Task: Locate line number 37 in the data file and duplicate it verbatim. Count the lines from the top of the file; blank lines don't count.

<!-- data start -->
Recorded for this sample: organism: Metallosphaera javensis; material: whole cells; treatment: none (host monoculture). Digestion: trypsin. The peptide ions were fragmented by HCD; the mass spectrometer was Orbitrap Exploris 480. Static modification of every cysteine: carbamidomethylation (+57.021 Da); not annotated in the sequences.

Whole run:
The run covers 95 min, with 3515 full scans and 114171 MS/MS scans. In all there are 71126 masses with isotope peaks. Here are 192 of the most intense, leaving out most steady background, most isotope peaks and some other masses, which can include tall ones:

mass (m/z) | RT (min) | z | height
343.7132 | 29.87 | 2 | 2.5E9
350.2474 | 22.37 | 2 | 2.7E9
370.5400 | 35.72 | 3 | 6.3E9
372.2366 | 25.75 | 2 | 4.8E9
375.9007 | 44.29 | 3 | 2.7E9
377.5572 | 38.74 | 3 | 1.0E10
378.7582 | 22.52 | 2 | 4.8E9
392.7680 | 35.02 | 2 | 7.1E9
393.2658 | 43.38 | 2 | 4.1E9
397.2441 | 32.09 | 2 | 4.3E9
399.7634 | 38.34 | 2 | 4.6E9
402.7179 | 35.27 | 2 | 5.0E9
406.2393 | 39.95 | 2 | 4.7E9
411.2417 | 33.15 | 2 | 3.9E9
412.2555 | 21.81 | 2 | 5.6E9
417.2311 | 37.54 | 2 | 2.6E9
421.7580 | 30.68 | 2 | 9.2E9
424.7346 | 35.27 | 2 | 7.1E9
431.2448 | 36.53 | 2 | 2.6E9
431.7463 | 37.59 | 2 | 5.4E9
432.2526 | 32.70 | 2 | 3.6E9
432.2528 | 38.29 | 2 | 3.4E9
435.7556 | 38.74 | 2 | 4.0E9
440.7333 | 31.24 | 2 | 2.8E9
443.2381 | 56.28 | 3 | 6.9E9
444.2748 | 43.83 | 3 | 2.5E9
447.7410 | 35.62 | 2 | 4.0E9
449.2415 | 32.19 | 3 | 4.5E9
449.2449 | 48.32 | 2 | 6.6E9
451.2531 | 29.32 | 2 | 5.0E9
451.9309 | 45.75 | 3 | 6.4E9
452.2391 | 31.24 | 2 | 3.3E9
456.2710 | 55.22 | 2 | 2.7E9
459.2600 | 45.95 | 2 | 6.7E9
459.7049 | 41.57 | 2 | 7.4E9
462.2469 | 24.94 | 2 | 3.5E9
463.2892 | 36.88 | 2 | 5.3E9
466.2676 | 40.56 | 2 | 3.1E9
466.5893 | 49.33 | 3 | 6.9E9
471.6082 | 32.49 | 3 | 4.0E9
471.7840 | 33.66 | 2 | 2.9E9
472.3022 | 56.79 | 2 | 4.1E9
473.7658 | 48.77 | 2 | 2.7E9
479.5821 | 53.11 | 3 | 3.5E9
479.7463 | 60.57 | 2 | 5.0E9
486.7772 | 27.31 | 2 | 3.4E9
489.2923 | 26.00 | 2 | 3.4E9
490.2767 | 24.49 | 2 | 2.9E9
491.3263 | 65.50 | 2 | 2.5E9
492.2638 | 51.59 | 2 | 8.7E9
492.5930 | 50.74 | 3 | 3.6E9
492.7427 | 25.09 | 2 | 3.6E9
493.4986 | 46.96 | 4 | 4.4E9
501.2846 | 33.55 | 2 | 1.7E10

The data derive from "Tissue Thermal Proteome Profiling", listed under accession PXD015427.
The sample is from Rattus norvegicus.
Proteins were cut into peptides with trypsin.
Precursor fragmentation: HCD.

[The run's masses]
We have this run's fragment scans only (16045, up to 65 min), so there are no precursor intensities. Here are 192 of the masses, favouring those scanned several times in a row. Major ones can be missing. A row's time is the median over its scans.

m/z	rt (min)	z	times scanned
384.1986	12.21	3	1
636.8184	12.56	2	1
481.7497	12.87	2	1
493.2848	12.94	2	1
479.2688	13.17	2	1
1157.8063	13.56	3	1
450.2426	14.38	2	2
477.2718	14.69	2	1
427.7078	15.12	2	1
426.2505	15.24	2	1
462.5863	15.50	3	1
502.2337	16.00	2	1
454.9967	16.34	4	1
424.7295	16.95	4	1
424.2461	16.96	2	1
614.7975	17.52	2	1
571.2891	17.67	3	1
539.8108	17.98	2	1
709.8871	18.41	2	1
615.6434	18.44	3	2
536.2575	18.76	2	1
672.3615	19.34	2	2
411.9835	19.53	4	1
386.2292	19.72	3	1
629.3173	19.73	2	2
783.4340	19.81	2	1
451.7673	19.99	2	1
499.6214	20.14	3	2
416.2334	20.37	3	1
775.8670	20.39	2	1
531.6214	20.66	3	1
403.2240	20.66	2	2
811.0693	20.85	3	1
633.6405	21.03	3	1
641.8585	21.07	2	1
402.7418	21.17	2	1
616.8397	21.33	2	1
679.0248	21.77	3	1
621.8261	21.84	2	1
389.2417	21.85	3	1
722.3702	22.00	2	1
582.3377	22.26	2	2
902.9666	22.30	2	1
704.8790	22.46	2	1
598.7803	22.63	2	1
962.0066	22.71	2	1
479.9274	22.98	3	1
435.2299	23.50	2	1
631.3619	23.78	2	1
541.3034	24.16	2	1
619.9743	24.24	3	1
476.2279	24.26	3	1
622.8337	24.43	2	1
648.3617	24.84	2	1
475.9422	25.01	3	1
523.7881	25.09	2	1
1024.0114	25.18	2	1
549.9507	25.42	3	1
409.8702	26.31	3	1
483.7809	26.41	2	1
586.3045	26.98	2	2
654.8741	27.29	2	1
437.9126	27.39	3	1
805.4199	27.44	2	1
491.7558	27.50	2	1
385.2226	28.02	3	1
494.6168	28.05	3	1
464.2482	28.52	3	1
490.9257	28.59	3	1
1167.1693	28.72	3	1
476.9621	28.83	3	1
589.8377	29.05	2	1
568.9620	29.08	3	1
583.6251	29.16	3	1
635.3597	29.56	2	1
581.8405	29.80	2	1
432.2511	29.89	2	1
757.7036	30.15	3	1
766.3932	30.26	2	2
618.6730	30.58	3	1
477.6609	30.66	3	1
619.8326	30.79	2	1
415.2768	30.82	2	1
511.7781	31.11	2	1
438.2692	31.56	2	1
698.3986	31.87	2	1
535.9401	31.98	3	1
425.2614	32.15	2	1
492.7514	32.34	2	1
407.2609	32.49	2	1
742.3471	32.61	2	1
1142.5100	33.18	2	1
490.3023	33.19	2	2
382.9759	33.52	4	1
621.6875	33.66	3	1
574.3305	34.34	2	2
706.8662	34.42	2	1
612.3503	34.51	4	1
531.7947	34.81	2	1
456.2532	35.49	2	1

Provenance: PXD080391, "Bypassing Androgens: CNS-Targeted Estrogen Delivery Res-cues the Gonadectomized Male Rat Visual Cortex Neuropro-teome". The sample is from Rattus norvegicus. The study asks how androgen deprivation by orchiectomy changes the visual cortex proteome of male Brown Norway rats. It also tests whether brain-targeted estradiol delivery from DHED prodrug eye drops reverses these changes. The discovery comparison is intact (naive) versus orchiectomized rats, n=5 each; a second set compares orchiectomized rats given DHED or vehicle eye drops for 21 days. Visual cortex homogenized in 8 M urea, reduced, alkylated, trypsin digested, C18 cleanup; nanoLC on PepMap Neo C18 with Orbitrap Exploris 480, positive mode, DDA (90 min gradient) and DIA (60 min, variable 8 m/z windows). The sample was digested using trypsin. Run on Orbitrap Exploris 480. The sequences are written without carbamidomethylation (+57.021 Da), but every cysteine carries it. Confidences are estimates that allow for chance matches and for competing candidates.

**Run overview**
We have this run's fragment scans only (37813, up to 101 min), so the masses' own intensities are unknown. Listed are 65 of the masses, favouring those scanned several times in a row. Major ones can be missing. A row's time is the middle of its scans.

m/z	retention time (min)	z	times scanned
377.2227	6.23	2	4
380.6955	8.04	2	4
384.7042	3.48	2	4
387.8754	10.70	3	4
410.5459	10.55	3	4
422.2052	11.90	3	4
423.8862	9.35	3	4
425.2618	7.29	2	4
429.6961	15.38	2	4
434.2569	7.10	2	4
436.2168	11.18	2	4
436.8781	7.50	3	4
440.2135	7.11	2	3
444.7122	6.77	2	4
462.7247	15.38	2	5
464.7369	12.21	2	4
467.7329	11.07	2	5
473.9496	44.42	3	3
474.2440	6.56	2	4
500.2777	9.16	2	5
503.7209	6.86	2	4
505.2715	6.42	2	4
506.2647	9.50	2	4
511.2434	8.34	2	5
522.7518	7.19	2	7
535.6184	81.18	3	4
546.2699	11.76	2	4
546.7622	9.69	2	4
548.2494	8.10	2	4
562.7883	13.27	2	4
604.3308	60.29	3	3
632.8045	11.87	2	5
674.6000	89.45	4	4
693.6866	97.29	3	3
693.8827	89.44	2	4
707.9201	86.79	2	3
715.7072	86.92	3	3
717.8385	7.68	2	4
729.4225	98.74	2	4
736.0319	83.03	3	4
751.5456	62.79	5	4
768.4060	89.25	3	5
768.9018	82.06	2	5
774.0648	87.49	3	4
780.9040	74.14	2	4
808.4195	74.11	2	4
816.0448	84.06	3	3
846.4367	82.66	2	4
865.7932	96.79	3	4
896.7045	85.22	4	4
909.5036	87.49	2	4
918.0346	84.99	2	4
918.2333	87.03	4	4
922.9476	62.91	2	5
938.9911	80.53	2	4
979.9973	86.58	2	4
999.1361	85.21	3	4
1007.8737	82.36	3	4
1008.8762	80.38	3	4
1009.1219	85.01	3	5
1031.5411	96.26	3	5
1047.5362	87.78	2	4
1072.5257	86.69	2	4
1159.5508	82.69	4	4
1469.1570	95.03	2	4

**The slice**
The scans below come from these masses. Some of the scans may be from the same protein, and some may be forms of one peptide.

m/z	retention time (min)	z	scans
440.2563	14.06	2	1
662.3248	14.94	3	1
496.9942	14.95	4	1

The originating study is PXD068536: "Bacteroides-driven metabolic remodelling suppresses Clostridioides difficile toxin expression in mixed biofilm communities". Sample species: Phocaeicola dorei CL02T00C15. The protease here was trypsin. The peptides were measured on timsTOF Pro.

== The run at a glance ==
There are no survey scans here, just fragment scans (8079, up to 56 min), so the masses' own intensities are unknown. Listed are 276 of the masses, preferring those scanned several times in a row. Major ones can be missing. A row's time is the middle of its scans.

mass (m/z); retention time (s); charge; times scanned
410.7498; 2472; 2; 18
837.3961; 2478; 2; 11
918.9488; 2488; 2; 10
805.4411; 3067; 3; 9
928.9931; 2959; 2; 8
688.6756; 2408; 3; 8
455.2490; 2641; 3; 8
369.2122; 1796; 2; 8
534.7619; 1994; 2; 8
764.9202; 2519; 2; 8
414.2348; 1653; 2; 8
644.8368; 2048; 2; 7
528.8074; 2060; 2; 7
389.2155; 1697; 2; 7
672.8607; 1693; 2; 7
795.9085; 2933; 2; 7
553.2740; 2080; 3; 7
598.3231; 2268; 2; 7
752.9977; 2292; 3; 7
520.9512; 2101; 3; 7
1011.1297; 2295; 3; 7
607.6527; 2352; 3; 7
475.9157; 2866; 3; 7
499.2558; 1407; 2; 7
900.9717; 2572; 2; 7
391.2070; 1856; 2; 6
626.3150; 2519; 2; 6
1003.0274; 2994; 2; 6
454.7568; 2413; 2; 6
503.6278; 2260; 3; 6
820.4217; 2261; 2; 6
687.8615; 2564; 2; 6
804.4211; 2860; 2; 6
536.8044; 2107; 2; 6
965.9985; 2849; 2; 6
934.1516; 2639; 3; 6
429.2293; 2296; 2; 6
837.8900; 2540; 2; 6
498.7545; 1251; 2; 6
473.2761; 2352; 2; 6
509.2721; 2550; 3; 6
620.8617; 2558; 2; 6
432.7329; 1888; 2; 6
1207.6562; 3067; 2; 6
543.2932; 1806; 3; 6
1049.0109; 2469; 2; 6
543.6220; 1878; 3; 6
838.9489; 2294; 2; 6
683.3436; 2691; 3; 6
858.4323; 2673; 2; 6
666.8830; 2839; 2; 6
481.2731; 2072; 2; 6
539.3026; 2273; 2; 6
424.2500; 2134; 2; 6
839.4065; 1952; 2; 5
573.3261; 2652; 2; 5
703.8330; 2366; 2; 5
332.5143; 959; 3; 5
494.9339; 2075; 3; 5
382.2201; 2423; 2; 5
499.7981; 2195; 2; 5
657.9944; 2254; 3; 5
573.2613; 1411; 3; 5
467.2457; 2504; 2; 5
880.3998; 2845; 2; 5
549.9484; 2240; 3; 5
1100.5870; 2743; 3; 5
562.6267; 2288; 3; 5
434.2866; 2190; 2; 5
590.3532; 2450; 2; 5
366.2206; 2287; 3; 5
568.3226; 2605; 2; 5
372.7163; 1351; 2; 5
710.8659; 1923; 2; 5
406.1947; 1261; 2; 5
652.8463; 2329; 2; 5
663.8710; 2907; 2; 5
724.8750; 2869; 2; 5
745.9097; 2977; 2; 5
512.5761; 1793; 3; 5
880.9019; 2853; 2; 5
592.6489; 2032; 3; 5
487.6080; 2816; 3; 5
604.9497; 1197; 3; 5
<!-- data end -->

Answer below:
456.2710 | 55.22 | 2 | 2.7E9